Kalwarski: What is your outlook for the alternatives space? Mackay: Without question, there will be other strategies that develop. Forty or 50 years ago, long-short equity was essentially the only strategy in alternatives. Private equity and private debt were there, but within hedge funds, it was really only long-short equity. As time has passed, more and more strategies have evolved. If other securities are created that provide inefficient or less efficient markets, I think that's a great opportunity. If you look at it on both a quantitative and qualitative basis, I think the prospect for alternatives is excellent. And there are two reasons. On the quantitative basis, hedge fund strategies have underperformed their historical averages over the last several years and underperformed public equity and public debt. Just based on that, I think that there will be a reversion to the mean [in which] public equities and fixed income underperform and hedge funds and other alternative structures [potentially] outperform. Now there still will be winners and losers within that group, but I think thats the broad base case. On a qualitative basis, I can tell you from talking to institutional investors and families on a daily basis, there is low appetite for alternatives todaywhich I think is a great contrarian indicator. Generally, I think what the masses are looking at, what everyone wants to do, is usually the wrong decision.

*Unless otherwise noted, the source for all information is Chris Mackay as of February 2013.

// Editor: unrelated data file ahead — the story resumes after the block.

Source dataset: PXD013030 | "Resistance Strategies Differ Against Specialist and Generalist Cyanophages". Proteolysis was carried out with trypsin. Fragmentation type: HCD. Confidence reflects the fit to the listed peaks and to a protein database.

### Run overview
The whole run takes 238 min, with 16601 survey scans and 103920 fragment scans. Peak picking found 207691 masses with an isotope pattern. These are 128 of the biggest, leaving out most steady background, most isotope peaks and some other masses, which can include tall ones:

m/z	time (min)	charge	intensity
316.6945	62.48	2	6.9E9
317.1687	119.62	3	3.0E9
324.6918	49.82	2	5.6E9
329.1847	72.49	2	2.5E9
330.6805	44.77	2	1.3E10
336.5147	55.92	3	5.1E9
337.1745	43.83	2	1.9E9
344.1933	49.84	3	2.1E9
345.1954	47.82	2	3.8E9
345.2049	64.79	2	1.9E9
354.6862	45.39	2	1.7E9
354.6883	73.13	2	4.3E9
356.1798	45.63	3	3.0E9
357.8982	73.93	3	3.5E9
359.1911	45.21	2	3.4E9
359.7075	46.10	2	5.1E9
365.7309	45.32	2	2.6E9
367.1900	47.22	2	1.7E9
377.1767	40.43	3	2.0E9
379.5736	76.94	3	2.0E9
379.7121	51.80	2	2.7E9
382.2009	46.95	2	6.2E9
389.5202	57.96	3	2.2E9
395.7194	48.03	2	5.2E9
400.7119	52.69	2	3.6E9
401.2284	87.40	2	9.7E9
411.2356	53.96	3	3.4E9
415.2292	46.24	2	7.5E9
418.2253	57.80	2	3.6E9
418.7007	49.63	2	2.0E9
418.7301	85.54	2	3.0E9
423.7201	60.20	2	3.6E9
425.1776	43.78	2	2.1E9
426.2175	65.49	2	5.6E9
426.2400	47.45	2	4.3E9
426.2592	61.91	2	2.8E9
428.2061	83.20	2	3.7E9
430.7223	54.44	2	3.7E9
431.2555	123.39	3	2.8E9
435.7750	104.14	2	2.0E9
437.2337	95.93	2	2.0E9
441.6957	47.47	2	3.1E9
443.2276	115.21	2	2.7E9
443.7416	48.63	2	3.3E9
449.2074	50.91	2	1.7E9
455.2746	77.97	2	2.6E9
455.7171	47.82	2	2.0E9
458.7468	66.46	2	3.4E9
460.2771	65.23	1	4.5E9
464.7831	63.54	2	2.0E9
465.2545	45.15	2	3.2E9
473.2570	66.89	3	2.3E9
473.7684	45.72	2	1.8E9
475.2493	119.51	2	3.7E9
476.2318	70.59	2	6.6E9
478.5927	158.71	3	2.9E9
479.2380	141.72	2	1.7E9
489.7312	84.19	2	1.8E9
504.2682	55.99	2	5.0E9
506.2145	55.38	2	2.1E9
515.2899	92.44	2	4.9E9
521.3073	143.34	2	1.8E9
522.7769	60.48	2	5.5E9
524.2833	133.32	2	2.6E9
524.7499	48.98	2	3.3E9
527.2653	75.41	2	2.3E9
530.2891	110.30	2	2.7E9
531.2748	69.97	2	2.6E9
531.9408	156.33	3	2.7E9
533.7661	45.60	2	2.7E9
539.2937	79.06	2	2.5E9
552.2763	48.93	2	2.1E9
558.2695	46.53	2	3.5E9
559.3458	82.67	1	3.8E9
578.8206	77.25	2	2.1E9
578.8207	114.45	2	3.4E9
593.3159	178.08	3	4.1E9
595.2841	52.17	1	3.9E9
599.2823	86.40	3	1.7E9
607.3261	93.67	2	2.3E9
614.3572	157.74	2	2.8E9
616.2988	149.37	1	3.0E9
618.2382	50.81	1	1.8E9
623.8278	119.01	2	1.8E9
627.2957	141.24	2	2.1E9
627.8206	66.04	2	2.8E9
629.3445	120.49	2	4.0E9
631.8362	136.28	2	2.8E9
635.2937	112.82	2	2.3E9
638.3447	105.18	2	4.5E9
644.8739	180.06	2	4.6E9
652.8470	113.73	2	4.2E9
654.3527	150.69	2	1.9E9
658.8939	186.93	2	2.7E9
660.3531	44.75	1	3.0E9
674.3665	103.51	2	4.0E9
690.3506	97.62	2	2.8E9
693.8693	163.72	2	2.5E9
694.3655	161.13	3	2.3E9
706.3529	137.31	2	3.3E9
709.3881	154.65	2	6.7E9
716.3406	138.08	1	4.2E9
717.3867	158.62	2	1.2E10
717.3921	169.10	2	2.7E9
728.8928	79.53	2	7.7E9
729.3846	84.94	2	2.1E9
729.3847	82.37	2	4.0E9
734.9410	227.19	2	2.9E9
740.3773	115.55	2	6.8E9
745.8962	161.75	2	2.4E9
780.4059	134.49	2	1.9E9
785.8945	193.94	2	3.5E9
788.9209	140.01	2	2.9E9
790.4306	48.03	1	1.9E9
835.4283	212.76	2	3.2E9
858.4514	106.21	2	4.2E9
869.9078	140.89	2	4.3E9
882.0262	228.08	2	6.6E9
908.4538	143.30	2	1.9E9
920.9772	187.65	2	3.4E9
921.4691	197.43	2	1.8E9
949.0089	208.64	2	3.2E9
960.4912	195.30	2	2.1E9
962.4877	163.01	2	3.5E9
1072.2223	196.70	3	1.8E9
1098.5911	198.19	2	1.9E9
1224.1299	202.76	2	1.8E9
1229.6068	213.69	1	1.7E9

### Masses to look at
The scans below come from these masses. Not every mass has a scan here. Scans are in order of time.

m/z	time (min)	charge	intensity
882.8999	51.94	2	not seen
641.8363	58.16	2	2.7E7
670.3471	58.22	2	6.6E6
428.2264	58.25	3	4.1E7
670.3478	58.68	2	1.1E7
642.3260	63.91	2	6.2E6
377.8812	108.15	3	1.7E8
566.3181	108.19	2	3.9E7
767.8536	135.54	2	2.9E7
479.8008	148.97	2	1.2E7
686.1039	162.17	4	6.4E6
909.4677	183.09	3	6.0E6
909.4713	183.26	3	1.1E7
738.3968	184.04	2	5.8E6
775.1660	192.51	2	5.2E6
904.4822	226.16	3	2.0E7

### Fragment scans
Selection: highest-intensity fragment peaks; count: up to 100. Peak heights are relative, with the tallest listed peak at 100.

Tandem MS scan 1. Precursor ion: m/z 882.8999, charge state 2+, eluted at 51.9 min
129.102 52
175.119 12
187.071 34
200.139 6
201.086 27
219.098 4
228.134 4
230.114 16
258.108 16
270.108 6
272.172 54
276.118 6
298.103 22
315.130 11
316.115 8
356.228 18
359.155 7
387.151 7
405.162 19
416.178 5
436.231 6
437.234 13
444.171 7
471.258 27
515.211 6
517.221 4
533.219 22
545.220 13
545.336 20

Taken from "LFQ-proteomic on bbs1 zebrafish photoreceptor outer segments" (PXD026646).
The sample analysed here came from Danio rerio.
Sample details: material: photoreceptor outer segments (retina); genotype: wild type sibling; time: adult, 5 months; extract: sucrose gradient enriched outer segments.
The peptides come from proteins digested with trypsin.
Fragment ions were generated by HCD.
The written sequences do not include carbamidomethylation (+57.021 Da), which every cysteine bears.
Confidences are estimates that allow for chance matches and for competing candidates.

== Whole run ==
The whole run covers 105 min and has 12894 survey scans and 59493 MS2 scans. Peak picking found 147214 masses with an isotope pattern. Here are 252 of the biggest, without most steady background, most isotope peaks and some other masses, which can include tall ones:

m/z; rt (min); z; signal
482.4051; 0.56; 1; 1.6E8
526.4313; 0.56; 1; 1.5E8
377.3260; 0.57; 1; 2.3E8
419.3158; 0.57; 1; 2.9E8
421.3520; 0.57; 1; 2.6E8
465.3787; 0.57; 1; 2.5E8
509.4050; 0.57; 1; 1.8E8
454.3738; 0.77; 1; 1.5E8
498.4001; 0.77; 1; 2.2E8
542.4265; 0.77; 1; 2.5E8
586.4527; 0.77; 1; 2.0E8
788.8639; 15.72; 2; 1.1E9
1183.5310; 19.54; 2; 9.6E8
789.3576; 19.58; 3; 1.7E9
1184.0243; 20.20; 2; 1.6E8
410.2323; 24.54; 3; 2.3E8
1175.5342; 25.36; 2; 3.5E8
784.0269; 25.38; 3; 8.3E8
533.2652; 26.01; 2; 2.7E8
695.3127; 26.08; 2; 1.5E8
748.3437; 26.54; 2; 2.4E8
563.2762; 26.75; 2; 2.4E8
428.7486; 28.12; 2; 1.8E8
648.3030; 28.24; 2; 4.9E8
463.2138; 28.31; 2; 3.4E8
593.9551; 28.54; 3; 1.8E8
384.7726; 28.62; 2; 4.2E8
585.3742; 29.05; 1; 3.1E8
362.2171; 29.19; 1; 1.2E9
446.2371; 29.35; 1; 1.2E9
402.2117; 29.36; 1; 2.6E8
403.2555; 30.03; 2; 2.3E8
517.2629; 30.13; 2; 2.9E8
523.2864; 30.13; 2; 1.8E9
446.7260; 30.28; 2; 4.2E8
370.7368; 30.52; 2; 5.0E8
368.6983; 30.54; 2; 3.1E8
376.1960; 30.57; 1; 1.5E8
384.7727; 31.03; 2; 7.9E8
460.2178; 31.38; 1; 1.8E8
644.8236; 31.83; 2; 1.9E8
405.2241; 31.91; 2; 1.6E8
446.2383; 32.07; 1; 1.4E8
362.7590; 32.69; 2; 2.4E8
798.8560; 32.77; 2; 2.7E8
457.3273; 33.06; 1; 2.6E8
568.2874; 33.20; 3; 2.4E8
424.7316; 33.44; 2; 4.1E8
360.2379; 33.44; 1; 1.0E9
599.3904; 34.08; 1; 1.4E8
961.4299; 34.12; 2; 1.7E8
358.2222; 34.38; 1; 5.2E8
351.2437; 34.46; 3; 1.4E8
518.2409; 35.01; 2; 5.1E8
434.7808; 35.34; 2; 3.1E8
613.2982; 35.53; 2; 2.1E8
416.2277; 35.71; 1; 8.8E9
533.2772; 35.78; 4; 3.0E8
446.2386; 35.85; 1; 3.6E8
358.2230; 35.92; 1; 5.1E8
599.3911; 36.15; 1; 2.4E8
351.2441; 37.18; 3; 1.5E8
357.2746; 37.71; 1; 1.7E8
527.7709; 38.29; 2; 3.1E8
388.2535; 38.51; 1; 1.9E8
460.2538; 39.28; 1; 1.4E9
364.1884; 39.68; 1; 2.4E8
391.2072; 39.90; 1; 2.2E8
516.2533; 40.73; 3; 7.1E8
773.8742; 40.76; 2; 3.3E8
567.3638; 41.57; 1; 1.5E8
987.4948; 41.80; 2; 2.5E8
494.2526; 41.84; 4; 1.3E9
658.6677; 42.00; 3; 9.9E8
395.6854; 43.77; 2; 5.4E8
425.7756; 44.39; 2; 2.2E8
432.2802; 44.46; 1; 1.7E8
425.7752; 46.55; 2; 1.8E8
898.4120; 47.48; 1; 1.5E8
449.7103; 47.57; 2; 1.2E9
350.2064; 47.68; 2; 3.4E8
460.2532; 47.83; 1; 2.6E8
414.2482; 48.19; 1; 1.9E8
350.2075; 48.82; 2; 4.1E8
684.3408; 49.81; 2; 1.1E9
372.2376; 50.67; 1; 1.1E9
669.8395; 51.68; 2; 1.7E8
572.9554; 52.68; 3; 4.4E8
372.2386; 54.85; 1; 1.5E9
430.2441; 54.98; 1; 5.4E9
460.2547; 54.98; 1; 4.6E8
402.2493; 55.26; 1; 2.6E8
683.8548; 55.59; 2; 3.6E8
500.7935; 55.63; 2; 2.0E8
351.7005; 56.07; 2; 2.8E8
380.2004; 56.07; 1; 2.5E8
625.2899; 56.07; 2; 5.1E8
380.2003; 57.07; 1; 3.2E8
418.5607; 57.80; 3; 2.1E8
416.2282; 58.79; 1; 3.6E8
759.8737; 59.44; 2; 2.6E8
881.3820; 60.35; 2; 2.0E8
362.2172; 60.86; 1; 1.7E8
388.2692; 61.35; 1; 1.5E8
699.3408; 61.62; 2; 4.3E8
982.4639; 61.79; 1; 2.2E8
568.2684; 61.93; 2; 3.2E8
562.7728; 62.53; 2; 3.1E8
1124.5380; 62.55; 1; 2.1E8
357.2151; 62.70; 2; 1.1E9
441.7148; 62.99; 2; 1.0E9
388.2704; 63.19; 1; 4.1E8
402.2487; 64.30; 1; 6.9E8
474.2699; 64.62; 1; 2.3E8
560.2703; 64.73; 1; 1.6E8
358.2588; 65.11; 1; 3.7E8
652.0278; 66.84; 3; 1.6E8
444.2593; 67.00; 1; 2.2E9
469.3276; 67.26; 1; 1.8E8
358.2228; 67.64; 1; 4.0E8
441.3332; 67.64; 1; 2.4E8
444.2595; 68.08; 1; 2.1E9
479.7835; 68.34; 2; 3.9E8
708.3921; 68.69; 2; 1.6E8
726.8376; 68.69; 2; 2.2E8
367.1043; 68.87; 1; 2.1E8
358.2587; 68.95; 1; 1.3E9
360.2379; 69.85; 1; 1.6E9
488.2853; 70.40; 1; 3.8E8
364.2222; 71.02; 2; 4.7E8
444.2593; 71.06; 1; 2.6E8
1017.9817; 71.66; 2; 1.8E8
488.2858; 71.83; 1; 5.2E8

Alternative Investments often engage in speculative investment techniques involving a high degree of risk and are only suitable for long-term, qualified investors. They are generally illiquid, often engage in speculative investment techniques, and may be highly leveraged, thus magnifying the potential for loss or gain. Investors can lose all or a substantial amount of their investment. When looking to add alternative investments to a portfolio, investors should be aware that such investments are for experienced, sophisticated investors who are able to understand the complex investment strategies they ofen employ, and who can tolerate the risks and liquidity constraints involved. Diversification and asset allocation do not assure a profit or protect against loss in declining financial markets. Equity Securities prices may fluctuate in response to specific situations for each company, industry, market conditions, and general economic environment. Companies paying dividends can reduce or cut payouts at any time. International investing entails greater risk, as well as greater potential rewards compared to U.S. investing. These risks include political and economic uncertainties of foreign countries as well as the risk of currency fluctuations. These risks are magnified in countries with emerging markets, since these countries may have relatively unstable governments and less established markets and economics. Bonds are subject to interest rate risk. When interest rates rise, bond prices fall; generally, the longer a bond's maturity, the more sensitive it is to this risk. Bonds may also be subject to call risk, which is the risk that the issuer will redeem the debt at its option, fully or partially, before the scheduled maturity date. The market value of debt instruments may fluctuate, and proceeds from sales prior to maturity may be more or less than the amount originally invested or the maturity value due to changes in market conditions or changes in the credit quality of the issuer. The views and opinions expressed herein do not necessarily reflect those of Morgan Stanley. The information and figures contained herein has been obtained from sources outside of Morgan Stanley and Morgan Stanley makes no representations or guarantees as to the accuracy or completeness of information or data from sources outside of Morgan Stanley. Morgan Stanley is not responsible for the information, data contained in this document. Neither the information provided nor any opinion expressed constitutes a solicitation for the purchase or sale of any security. Past performance is no guarantee of future results. The material has been prepared for informational or illustrative purposes only and is not an offer or recommendation to buy, hold or sell or a solicitation of any offer to buy or sell any security, sector or other financial instrument, or to participate in any trading strategy. It has been prepared without regard to the individual financial circumstances and objectives of individual investors. Any securities discussed in this report may not be suitable for all investors. The appropriateness of a particular investment or strategy will depend on an investor's individual circumstances and objectives. There is no guarantee that the security transactions or holdings discussed will be profitable. This material is not a product of Morgan Stanley & Co. LLC or CitiGroup Global Markets Inc.'s Research Departments or a research report, but it may refer to material from a research analyst or a research report. The material may also refer to the opinions of independent third party sources who are neither employees nor affiliated with Morgan Stanley. Opinions expressed by a third party source are solely his/her own and do not necessarily reflect those of Morgan Stanley. Furthermore, this material contains forward-looking statements and there can be no guarantee that they will come to pass. They are current as of the date of content and are subject to change without notice. Any historical data discussed represents past performance and does not guarantee comparable future results. Indices are unmanaged and not available for direct investment. Tracking No. 2013-PS-151 02/2013 2013 Morgan Stanley Smith Barney LLC. Member SIPC